Required 3rd Party Test for New Homes and Retrofits
According to building codes in the state of Illinois, a duct pressure test must be performed if any portion of the HVAC system is placed in unconditioned spaces such as an attic, crawlspace, or garage. The 2012 International Energy Conservation Code is the current version of the energy code and is adopted across the entire state of Illinois for all municipalities and counties. Testing is required to be performed by an independent 3rd party. The code applies when constructing new homes or in a retrofit situation when the duct system has been fully ducted meaning that no building cavities have been used as a return path.
Why is Duct Tightness Important?
- Because indoor air travels through duct work that is prone to leak, placing ducts in areas that are outside the conditioned space can result in a loss of conditioned air to the “outdoors.” Studies show that a typical duct installation loses 20 to 30% of the air before getting to the registers. If that air happens to leak outside the building envelope, comfort complaints and high utility bills will likely result in callbacks.
- Ducts located outside the conditioned space of the home can pressurize or depressurize the building when the air handler is operating which results in increased air leakage through the building envelope.
- Duct pressures can bring pollutants into the indoor air from areas like attics or crawlspaces. These pressures can even interfere with the venting of natural draft water heaters and furnaces.
- Within the home itself, unbalanced air flow from duct leakage can pressurize or depressurize zones in the home and cause comfort complaints.
When Can the Test Be Performed?
You may select one of the following stages of construction to perform your test and still meet the conditions of the energy code.
- Rough-in—with no air handler installed.
- Rough-in—with the air handler installed.
- Post-construction—with no air handler installed.
- Post-construction—with the air handler installed
If you have never had your system pressure tested before to meet the 2012 IECC, the VERY best time to perform the test is at rough-in so that any necessary corrections can be made while there is still access to all of the ducts.
How is the Duct Pressure Test Performed?
- Using a special duct mask tape, the system is temporarily sealed off at all supplies and returns. Note: at the rough-in stage, registers and grilles do not need to be installed to perform the test.
- Using the Minneapolis Duct Blaster from the Energy Conservatory (link to this site removed until they repair their hacked site), we will hook up the fan at the air handler. If the air handler is not yet installed, we will test the supply and return sides of the system independently and add the 2 leakage totals together to determine the total leakage.
- The total amount of leakage in the system is determined by pressurizing or depressurizing the system with the Duct Blaster to 25 pascals (which is equal to 0.1 inches of water column).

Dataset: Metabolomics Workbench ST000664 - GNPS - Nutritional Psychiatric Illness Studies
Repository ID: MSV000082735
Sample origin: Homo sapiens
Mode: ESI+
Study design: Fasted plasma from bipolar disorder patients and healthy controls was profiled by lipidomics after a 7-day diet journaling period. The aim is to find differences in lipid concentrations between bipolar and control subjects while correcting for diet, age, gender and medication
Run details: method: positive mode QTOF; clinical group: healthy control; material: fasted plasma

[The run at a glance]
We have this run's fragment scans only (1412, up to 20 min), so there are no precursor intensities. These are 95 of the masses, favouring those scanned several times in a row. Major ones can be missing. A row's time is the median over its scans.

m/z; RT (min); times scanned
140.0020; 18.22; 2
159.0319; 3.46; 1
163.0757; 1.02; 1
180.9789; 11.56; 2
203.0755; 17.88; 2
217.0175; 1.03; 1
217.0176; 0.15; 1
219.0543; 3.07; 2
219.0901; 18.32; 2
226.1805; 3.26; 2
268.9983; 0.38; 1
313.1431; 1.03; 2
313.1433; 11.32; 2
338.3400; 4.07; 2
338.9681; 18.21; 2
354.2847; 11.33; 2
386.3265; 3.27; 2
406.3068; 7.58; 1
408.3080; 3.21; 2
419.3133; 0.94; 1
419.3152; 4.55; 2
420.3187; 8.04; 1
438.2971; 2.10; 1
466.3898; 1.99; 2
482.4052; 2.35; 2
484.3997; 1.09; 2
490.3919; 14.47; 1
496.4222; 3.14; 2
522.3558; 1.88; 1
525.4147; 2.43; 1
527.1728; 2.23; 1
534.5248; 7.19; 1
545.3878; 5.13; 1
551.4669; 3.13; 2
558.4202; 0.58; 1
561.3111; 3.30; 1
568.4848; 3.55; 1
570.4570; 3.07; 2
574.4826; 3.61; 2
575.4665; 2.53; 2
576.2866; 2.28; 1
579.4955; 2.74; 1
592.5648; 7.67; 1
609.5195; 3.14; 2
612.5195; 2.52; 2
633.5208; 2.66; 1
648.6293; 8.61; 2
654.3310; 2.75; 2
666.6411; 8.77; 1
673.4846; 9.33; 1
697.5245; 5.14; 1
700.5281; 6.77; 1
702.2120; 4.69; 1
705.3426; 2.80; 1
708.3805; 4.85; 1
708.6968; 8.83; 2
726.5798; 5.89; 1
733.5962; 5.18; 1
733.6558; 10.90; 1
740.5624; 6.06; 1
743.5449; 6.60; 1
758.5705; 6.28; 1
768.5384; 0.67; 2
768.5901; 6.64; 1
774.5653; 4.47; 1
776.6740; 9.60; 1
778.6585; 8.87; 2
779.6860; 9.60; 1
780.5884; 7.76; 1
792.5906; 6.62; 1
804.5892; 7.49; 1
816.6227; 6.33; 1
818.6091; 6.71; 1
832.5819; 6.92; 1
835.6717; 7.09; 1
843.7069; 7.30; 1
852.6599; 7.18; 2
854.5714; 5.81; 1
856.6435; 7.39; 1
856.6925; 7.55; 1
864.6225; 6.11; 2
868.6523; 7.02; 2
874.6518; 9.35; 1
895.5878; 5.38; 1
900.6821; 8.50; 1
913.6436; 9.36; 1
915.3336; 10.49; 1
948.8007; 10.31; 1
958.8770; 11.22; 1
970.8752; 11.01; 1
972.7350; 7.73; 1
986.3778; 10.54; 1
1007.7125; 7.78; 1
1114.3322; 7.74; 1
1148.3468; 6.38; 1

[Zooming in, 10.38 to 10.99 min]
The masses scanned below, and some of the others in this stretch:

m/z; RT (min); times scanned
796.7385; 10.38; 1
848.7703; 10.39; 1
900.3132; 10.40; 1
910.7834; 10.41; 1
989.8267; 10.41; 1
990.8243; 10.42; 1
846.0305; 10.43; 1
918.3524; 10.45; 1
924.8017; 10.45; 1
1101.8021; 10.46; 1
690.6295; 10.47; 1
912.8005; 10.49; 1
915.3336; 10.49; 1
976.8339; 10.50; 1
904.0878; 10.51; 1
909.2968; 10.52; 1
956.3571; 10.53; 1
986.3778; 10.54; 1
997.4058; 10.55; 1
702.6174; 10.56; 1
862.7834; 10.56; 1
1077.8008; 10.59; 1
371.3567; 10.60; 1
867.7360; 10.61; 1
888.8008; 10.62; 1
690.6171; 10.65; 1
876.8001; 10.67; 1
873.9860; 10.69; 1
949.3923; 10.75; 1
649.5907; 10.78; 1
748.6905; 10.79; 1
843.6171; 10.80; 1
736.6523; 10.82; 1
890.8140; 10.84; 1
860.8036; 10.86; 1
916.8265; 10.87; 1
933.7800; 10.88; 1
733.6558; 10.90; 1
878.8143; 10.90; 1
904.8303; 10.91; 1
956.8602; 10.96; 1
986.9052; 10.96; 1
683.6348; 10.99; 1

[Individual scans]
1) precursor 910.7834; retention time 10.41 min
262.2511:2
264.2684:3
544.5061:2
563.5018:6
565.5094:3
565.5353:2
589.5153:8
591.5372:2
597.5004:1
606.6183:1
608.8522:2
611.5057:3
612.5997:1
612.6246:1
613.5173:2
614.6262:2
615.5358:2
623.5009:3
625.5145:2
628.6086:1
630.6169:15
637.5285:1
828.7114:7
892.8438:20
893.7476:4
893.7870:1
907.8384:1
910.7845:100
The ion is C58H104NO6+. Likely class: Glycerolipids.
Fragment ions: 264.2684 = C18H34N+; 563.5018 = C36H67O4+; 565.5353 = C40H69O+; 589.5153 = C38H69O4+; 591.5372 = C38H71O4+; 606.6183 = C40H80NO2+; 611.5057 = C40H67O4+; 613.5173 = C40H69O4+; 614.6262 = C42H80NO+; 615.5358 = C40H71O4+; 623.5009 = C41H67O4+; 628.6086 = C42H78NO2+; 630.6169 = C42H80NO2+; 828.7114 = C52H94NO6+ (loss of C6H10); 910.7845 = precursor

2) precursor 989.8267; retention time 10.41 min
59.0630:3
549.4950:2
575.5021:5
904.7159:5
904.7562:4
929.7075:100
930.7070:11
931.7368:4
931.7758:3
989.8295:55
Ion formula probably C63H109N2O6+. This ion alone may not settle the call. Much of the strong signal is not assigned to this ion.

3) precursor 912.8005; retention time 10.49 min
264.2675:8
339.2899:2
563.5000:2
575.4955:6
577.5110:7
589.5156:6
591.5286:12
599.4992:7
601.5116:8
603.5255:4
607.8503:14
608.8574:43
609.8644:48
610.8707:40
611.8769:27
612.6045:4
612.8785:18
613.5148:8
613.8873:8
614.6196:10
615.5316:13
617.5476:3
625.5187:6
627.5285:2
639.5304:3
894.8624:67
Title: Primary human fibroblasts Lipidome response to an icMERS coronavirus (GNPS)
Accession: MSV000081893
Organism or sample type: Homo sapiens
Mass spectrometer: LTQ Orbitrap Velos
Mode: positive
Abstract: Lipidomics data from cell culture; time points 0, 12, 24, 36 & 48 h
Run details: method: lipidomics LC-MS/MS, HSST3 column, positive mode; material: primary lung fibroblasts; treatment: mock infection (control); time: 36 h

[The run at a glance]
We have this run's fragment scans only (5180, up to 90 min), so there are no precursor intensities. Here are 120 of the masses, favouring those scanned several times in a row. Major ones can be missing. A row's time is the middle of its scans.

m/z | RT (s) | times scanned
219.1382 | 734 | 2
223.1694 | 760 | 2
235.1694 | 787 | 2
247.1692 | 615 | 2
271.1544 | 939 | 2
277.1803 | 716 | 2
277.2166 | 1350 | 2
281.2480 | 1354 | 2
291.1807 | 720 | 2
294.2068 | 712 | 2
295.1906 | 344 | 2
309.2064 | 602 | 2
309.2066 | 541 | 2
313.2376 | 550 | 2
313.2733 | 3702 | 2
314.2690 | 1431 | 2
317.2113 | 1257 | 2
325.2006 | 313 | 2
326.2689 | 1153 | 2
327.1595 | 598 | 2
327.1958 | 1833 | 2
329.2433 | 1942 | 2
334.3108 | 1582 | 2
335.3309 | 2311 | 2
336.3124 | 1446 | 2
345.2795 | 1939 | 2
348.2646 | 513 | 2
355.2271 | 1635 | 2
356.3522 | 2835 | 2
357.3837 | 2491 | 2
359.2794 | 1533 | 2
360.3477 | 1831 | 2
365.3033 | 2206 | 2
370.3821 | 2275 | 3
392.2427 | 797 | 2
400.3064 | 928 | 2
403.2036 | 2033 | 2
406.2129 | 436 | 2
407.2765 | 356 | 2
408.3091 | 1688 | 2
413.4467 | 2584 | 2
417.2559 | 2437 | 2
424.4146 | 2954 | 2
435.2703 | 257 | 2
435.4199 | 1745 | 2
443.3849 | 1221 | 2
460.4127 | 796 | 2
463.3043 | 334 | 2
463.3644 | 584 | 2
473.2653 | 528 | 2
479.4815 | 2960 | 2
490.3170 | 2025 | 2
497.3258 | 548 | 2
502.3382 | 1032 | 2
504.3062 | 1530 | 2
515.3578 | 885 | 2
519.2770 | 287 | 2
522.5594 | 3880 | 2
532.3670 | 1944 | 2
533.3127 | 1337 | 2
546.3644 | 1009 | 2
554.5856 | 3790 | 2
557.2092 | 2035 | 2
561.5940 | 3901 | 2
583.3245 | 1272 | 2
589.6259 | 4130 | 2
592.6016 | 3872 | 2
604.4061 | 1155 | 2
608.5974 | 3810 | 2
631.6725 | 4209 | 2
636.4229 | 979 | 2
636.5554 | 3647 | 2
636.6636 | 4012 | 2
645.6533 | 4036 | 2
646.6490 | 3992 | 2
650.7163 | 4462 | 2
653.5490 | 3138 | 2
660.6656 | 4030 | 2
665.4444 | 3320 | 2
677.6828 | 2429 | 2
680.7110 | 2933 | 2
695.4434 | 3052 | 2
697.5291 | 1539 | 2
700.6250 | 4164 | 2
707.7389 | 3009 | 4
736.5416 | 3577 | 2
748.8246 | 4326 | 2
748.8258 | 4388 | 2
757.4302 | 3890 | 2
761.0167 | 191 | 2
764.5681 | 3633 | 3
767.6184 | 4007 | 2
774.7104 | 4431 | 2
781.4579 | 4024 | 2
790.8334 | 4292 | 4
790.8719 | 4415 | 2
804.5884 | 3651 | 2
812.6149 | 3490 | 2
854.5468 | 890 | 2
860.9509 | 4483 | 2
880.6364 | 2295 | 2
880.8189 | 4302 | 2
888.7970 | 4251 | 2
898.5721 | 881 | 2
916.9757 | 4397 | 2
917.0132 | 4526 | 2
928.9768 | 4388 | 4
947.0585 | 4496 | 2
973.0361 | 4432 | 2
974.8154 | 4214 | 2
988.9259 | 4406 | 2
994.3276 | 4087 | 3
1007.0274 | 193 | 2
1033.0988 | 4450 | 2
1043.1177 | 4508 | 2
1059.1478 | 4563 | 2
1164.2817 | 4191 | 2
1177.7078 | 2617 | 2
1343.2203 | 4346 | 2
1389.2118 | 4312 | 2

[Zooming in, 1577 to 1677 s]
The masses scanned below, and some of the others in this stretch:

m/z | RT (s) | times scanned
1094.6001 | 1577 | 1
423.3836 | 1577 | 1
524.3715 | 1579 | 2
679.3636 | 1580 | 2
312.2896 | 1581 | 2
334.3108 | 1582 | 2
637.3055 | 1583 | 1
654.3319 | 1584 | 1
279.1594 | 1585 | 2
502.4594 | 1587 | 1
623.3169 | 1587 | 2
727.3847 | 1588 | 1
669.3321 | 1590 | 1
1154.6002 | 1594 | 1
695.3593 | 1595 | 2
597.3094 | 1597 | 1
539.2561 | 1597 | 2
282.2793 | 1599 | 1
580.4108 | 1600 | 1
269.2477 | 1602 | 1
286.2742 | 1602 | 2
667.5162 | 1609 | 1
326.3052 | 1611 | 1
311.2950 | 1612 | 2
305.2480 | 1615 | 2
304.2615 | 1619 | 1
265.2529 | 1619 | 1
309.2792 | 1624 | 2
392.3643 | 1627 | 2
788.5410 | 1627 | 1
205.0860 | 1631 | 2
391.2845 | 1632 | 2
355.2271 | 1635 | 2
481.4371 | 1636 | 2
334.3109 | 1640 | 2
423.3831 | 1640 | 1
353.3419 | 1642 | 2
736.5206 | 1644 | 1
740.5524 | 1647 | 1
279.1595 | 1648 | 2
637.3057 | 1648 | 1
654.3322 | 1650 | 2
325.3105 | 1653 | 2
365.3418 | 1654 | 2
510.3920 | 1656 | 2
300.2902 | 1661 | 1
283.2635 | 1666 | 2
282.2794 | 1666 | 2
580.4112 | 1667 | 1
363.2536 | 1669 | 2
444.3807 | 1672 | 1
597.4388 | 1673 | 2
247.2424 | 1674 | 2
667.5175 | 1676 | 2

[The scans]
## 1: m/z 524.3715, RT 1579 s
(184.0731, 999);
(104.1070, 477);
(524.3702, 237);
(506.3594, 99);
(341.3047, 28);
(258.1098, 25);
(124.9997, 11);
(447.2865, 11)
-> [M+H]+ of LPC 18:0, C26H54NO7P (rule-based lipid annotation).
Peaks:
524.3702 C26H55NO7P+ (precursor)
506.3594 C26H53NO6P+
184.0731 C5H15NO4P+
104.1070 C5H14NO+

What is Considered a Pass or a Fail?
The threshold for passing the test is determined by a certain number of CFM of leakage per 100 square foot of conditioned space that the system serves.
- 3 CFM per 100 SF – Rough-in—with no air handler installed.
- 4 CFM per 100 SF – Rough-in—with the air handler installed.
- 3 CFM per 100 SF – Post-construction—with no air handler installed.
- 4 CFM per 100 Sf – Post-construction—with the air handler installed
The total leakage allowed will vary from system to system. For example, a 2 story house has two systems installed, and the top floor system has duct work running through the attic. The system in the basement is fully in conditioned space. Therefore, only the top system needs to be tested. To determine the allowable leakage, we first must determine the total square footage of conditioned space that the system serves for the house. If the test is performed at the rough-in stage and there is 1200 square feet of conditioned space on the top floor, then the code calls for 3 CFM per 100 SF or a total leakage allowed of 36 CFM.
What if the System Does Not Pass?
Our goal is to help make the process go as quickly and as painless as possible. If the system does not immediately pass the test, our consultants will perform a number of subsequent tests to help isolate the location of the leaks. The installation contractor can immediately make the corrections, and we can immediately verify the results while we are still on site.
Tips for Preparing for the Duct Pressure Test:
- If this is your first test, always have it performed at the rough-in stage so that issues can be easily addressed.
- Based on our experience, systems that use duct mastic pass more readily than those that just use foil tape.
- Apply mastic “as thick as a nickel.”
- If there is an opening more than 1/4″, fasten mesh tape as a backer for the mastic.
- Never use common duct tape on duct work.
- Seal all joints and seams in the system including collar connections, take-offs, and boots.
- Seal all seams at the air handler including the removable pan at the bottom of the blower cabinet.
- Seal the connection of the boot to the subfloor with caulk or mastic.
- If using flex duct, do not rely on a zip tie to provide a seal that can potentially crimp the duct and cause leaks. Apply mastic over the transition, then pull the inner liner over the mastic, then mechanically fasten the liner with screws, pull the fiberglass back over the liner, and then use a zip tie over the fiberglass. Also use this method when a sheet metal sleeve is used to join 2 pieces of flex duct.
- Don’t forget to seal the filter slot. Consider using sheet metal with a gasket or a magnetic filter slot cover such as one found here.
When Will I Receive My Report?
Generally, we will prepare and mail your test results within 24 hours of completion of the test. If time is an issue, we can make other arrangements to suit your needs.